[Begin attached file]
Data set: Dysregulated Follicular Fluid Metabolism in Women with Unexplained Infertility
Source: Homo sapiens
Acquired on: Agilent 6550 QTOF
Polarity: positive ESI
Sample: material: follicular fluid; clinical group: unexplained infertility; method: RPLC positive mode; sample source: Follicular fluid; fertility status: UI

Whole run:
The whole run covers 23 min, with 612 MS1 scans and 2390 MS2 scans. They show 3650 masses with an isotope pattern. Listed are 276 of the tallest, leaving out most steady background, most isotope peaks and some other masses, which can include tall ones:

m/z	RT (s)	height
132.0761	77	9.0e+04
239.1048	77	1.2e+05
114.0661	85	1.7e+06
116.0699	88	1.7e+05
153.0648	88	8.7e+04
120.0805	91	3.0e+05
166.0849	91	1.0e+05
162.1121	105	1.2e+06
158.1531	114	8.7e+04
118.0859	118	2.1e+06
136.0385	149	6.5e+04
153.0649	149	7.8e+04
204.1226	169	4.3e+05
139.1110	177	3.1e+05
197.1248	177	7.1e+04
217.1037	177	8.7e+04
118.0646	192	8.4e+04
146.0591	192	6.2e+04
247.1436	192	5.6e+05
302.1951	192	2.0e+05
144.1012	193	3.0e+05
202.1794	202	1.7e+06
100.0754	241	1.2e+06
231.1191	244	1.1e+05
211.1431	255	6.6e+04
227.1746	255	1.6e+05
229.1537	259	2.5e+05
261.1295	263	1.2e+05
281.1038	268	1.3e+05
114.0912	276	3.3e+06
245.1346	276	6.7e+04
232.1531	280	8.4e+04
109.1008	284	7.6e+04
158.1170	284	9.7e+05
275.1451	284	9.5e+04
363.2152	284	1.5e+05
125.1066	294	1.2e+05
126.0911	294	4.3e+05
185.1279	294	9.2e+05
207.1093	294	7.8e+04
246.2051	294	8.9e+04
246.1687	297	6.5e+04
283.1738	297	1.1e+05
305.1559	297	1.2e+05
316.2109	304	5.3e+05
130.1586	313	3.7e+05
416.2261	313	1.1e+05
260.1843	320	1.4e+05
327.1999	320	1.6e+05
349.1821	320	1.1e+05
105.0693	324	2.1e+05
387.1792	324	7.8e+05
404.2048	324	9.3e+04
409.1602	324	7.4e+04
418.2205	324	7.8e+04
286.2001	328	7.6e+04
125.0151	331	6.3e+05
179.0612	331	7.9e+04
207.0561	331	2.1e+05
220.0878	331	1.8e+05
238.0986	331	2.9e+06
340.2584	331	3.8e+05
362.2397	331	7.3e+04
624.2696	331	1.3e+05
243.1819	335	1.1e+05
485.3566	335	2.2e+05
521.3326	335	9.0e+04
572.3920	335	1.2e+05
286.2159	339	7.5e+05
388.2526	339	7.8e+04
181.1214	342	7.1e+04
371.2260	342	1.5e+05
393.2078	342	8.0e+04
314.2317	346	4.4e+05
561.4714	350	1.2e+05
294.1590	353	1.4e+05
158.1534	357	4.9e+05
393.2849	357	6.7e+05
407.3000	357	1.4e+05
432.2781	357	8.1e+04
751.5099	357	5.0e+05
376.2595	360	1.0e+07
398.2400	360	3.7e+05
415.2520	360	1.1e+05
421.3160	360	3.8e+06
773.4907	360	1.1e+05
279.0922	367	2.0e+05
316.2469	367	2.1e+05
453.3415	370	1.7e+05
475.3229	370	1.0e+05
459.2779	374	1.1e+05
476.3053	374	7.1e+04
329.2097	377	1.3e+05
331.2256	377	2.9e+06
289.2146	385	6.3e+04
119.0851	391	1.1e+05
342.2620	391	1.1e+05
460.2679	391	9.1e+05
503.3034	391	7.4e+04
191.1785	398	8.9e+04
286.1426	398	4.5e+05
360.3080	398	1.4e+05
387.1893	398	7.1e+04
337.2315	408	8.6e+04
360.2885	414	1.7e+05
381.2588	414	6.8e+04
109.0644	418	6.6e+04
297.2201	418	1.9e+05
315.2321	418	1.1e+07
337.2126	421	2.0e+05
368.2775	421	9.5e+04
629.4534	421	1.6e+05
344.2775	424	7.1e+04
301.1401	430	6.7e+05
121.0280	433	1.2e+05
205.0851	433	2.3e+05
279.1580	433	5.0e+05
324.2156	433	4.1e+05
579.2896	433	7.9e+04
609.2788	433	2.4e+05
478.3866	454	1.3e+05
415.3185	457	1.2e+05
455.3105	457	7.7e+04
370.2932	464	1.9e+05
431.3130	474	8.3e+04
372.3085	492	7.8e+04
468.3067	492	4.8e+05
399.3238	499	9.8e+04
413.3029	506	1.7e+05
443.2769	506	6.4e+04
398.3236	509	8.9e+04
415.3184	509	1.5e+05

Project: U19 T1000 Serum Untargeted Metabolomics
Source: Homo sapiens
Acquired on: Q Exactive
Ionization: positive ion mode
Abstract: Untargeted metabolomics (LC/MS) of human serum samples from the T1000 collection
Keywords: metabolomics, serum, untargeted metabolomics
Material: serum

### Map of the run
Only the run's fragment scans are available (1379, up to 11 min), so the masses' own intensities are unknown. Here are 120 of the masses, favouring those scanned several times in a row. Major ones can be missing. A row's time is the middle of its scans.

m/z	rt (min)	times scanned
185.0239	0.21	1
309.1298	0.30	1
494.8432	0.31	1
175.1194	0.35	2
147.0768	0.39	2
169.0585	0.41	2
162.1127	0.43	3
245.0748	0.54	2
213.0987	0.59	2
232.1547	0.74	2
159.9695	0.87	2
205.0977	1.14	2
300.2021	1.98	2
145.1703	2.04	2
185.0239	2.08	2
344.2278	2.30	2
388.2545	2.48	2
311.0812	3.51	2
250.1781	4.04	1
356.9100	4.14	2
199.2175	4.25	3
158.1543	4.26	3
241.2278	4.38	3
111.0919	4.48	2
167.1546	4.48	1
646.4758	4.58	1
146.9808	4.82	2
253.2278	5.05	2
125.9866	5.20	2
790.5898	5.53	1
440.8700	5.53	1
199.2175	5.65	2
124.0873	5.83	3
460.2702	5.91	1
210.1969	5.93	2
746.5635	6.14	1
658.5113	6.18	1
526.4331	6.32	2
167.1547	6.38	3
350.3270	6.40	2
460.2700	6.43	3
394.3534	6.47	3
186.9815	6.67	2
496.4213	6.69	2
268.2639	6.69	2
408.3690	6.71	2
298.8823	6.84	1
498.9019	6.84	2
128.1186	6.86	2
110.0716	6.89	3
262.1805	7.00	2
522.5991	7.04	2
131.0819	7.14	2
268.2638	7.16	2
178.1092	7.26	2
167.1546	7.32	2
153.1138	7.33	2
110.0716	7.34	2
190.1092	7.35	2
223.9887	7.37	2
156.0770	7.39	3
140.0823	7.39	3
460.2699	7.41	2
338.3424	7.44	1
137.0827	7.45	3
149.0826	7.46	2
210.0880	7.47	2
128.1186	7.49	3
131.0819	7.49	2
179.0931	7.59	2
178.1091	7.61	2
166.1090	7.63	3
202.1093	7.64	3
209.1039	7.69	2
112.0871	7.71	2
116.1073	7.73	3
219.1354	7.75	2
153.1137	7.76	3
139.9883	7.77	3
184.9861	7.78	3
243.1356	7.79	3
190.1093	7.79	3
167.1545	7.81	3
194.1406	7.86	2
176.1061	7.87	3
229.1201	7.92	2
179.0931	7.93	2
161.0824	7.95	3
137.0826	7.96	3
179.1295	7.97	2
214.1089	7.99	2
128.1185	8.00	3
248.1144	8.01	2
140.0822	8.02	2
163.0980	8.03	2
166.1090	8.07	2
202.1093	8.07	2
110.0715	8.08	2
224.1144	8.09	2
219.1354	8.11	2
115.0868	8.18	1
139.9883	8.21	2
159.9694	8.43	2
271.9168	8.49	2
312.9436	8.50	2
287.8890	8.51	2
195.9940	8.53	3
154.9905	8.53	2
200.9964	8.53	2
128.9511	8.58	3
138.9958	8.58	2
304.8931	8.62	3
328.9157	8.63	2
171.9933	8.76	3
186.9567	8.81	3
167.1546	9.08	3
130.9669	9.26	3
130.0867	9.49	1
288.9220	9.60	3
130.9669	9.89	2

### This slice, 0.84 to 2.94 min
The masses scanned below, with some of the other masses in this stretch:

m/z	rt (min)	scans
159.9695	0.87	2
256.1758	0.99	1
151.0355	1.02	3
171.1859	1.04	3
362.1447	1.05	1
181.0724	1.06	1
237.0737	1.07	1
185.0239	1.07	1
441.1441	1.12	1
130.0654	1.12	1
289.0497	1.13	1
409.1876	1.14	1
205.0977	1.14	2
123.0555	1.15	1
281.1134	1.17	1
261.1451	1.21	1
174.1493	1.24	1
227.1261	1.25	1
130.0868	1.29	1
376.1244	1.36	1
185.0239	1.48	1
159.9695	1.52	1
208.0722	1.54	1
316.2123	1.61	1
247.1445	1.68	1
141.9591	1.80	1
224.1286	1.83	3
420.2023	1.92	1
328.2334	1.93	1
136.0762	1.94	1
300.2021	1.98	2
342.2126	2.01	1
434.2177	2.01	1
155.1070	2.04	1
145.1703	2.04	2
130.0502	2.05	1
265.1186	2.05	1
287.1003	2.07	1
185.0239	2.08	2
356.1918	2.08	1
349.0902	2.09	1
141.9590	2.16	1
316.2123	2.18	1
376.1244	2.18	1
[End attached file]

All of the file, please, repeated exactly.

Data set: Dysregulated Follicular Fluid Metabolism in Women with Unexplained Infertility
Source: Homo sapiens
Acquired on: Agilent 6550 QTOF
Polarity: positive ESI
Sample: material: follicular fluid; clinical group: unexplained infertility; method: RPLC positive mode; sample source: Follicular fluid; fertility status: UI

Whole run:
The whole run covers 23 min, with 612 MS1 scans and 2390 MS2 scans. They show 3650 masses with an isotope pattern. Listed are 276 of the tallest, leaving out most steady background, most isotope peaks and some other masses, which can include tall ones:

m/z	RT (s)	height
132.0761	77	9.0e+04
239.1048	77	1.2e+05
114.0661	85	1.7e+06
116.0699	88	1.7e+05
153.0648	88	8.7e+04
120.0805	91	3.0e+05
166.0849	91	1.0e+05
162.1121	105	1.2e+06
158.1531	114	8.7e+04
118.0859	118	2.1e+06
136.0385	149	6.5e+04
153.0649	149	7.8e+04
204.1226	169	4.3e+05
139.1110	177	3.1e+05
197.1248	177	7.1e+04
217.1037	177	8.7e+04
118.0646	192	8.4e+04
146.0591	192	6.2e+04
247.1436	192	5.6e+05
302.1951	192	2.0e+05
144.1012	193	3.0e+05
202.1794	202	1.7e+06
100.0754	241	1.2e+06
231.1191	244	1.1e+05
211.1431	255	6.6e+04
227.1746	255	1.6e+05
229.1537	259	2.5e+05
261.1295	263	1.2e+05
281.1038	268	1.3e+05
114.0912	276	3.3e+06
245.1346	276	6.7e+04
232.1531	280	8.4e+04
109.1008	284	7.6e+04
158.1170	284	9.7e+05
275.1451	284	9.5e+04
363.2152	284	1.5e+05
125.1066	294	1.2e+05
126.0911	294	4.3e+05
185.1279	294	9.2e+05
207.1093	294	7.8e+04
246.2051	294	8.9e+04
246.1687	297	6.5e+04
283.1738	297	1.1e+05
305.1559	297	1.2e+05
316.2109	304	5.3e+05
130.1586	313	3.7e+05
416.2261	313	1.1e+05
260.1843	320	1.4e+05
327.1999	320	1.6e+05
349.1821	320	1.1e+05
105.0693	324	2.1e+05
387.1792	324	7.8e+05
404.2048	324	9.3e+04
409.1602	324	7.4e+04
418.2205	324	7.8e+04
286.2001	328	7.6e+04
125.0151	331	6.3e+05
179.0612	331	7.9e+04
207.0561	331	2.1e+05
220.0878	331	1.8e+05
238.0986	331	2.9e+06
340.2584	331	3.8e+05
362.2397	331	7.3e+04
624.2696	331	1.3e+05
243.1819	335	1.1e+05
485.3566	335	2.2e+05
521.3326	335	9.0e+04
572.3920	335	1.2e+05
286.2159	339	7.5e+05
388.2526	339	7.8e+04
181.1214	342	7.1e+04
371.2260	342	1.5e+05
393.2078	342	8.0e+04
314.2317	346	4.4e+05
561.4714	350	1.2e+05
294.1590	353	1.4e+05
158.1534	357	4.9e+05
393.2849	357	6.7e+05
407.3000	357	1.4e+05
432.2781	357	8.1e+04
751.5099	357	5.0e+05
376.2595	360	1.0e+07
398.2400	360	3.7e+05
415.2520	360	1.1e+05
421.3160	360	3.8e+06
773.4907	360	1.1e+05
279.0922	367	2.0e+05
316.2469	367	2.1e+05
453.3415	370	1.7e+05
475.3229	370	1.0e+05
459.2779	374	1.1e+05
476.3053	374	7.1e+04
329.2097	377	1.3e+05
331.2256	377	2.9e+06
289.2146	385	6.3e+04
119.0851	391	1.1e+05
342.2620	391	1.1e+05
460.2679	391	9.1e+05
503.3034	391	7.4e+04
191.1785	398	8.9e+04
286.1426	398	4.5e+05
360.3080	398	1.4e+05
387.1893	398	7.1e+04
337.2315	408	8.6e+04
360.2885	414	1.7e+05
381.2588	414	6.8e+04
109.0644	418	6.6e+04
297.2201	418	1.9e+05
315.2321	418	1.1e+07
337.2126	421	2.0e+05
368.2775	421	9.5e+04
629.4534	421	1.6e+05
344.2775	424	7.1e+04
301.1401	430	6.7e+05
121.0280	433	1.2e+05
205.0851	433	2.3e+05
279.1580	433	5.0e+05
324.2156	433	4.1e+05
579.2896	433	7.9e+04
609.2788	433	2.4e+05
478.3866	454	1.3e+05
415.3185	457	1.2e+05
455.3105	457	7.7e+04
370.2932	464	1.9e+05
431.3130	474	8.3e+04
372.3085	492	7.8e+04
468.3067	492	4.8e+05
399.3238	499	9.8e+04
413.3029	506	1.7e+05
443.2769	506	6.4e+04
398.3236	509	8.9e+04
415.3184	509	1.5e+05

Project: U19 T1000 Serum Untargeted Metabolomics
Source: Homo sapiens
Acquired on: Q Exactive
Ionization: positive ion mode
Abstract: Untargeted metabolomics (LC/MS) of human serum samples from the T1000 collection
Keywords: metabolomics, serum, untargeted metabolomics
Material: serum

### Map of the run
Only the run's fragment scans are available (1379, up to 11 min), so the masses' own intensities are unknown. Here are 120 of the masses, favouring those scanned several times in a row. Major ones can be missing. A row's time is the middle of its scans.

m/z	rt (min)	times scanned
185.0239	0.21	1
309.1298	0.30	1
494.8432	0.31	1
175.1194	0.35	2
147.0768	0.39	2
169.0585	0.41	2
162.1127	0.43	3
245.0748	0.54	2
213.0987	0.59	2
232.1547	0.74	2
159.9695	0.87	2
205.0977	1.14	2
300.2021	1.98	2
145.1703	2.04	2
185.0239	2.08	2
344.2278	2.30	2
388.2545	2.48	2
311.0812	3.51	2
250.1781	4.04	1
356.9100	4.14	2
199.2175	4.25	3
158.1543	4.26	3
241.2278	4.38	3
111.0919	4.48	2
167.1546	4.48	1
646.4758	4.58	1
146.9808	4.82	2
253.2278	5.05	2
125.9866	5.20	2
790.5898	5.53	1
440.8700	5.53	1
199.2175	5.65	2
124.0873	5.83	3
460.2702	5.91	1
210.1969	5.93	2
746.5635	6.14	1
658.5113	6.18	1
526.4331	6.32	2
167.1547	6.38	3
350.3270	6.40	2
460.2700	6.43	3
394.3534	6.47	3
186.9815	6.67	2
496.4213	6.69	2
268.2639	6.69	2
408.3690	6.71	2
298.8823	6.84	1
498.9019	6.84	2
128.1186	6.86	2
110.0716	6.89	3
262.1805	7.00	2
522.5991	7.04	2
131.0819	7.14	2
268.2638	7.16	2
178.1092	7.26	2
167.1546	7.32	2
153.1138	7.33	2
110.0716	7.34	2
190.1092	7.35	2
223.9887	7.37	2
156.0770	7.39	3
140.0823	7.39	3
460.2699	7.41	2
338.3424	7.44	1
137.0827	7.45	3
149.0826	7.46	2
210.0880	7.47	2
128.1186	7.49	3
131.0819	7.49	2
179.0931	7.59	2
178.1091	7.61	2
166.1090	7.63	3
202.1093	7.64	3
209.1039	7.69	2
112.0871	7.71	2
116.1073	7.73	3
219.1354	7.75	2
153.1137	7.76	3
139.9883	7.77	3
184.9861	7.78	3
243.1356	7.79	3
190.1093	7.79	3
167.1545	7.81	3
194.1406	7.86	2
176.1061	7.87	3
229.1201	7.92	2
179.0931	7.93	2
161.0824	7.95	3
137.0826	7.96	3
179.1295	7.97	2
214.1089	7.99	2
128.1185	8.00	3
248.1144	8.01	2
140.0822	8.02	2
163.0980	8.03	2
166.1090	8.07	2
202.1093	8.07	2
110.0715	8.08	2
224.1144	8.09	2
219.1354	8.11	2
115.0868	8.18	1
139.9883	8.21	2
159.9694	8.43	2
271.9168	8.49	2
312.9436	8.50	2
287.8890	8.51	2
195.9940	8.53	3
154.9905	8.53	2
200.9964	8.53	2
128.9511	8.58	3
138.9958	8.58	2
304.8931	8.62	3
328.9157	8.63	2
171.9933	8.76	3
186.9567	8.81	3
167.1546	9.08	3
130.9669	9.26	3
130.0867	9.49	1
288.9220	9.60	3
130.9669	9.89	2

### This slice, 0.84 to 2.94 min
The masses scanned below, with some of the other masses in this stretch:

m/z	rt (min)	scans
159.9695	0.87	2
256.1758	0.99	1
151.0355	1.02	3
171.1859	1.04	3
362.1447	1.05	1
181.0724	1.06	1
237.0737	1.07	1
185.0239	1.07	1
441.1441	1.12	1
130.0654	1.12	1
289.0497	1.13	1
409.1876	1.14	1
205.0977	1.14	2
123.0555	1.15	1
281.1134	1.17	1
261.1451	1.21	1
174.1493	1.24	1
227.1261	1.25	1
130.0868	1.29	1
376.1244	1.36	1
185.0239	1.48	1
159.9695	1.52	1
208.0722	1.54	1
316.2123	1.61	1
247.1445	1.68	1
141.9591	1.80	1
224.1286	1.83	3
420.2023	1.92	1
328.2334	1.93	1
136.0762	1.94	1
300.2021	1.98	2
342.2126	2.01	1
434.2177	2.01	1
155.1070	2.04	1
145.1703	2.04	2
130.0502	2.05	1
265.1186	2.05	1
287.1003	2.07	1
185.0239	2.08	2
356.1918	2.08	1
349.0902	2.09	1
141.9590	2.16	1
316.2123	2.18	1
376.1244	2.18	1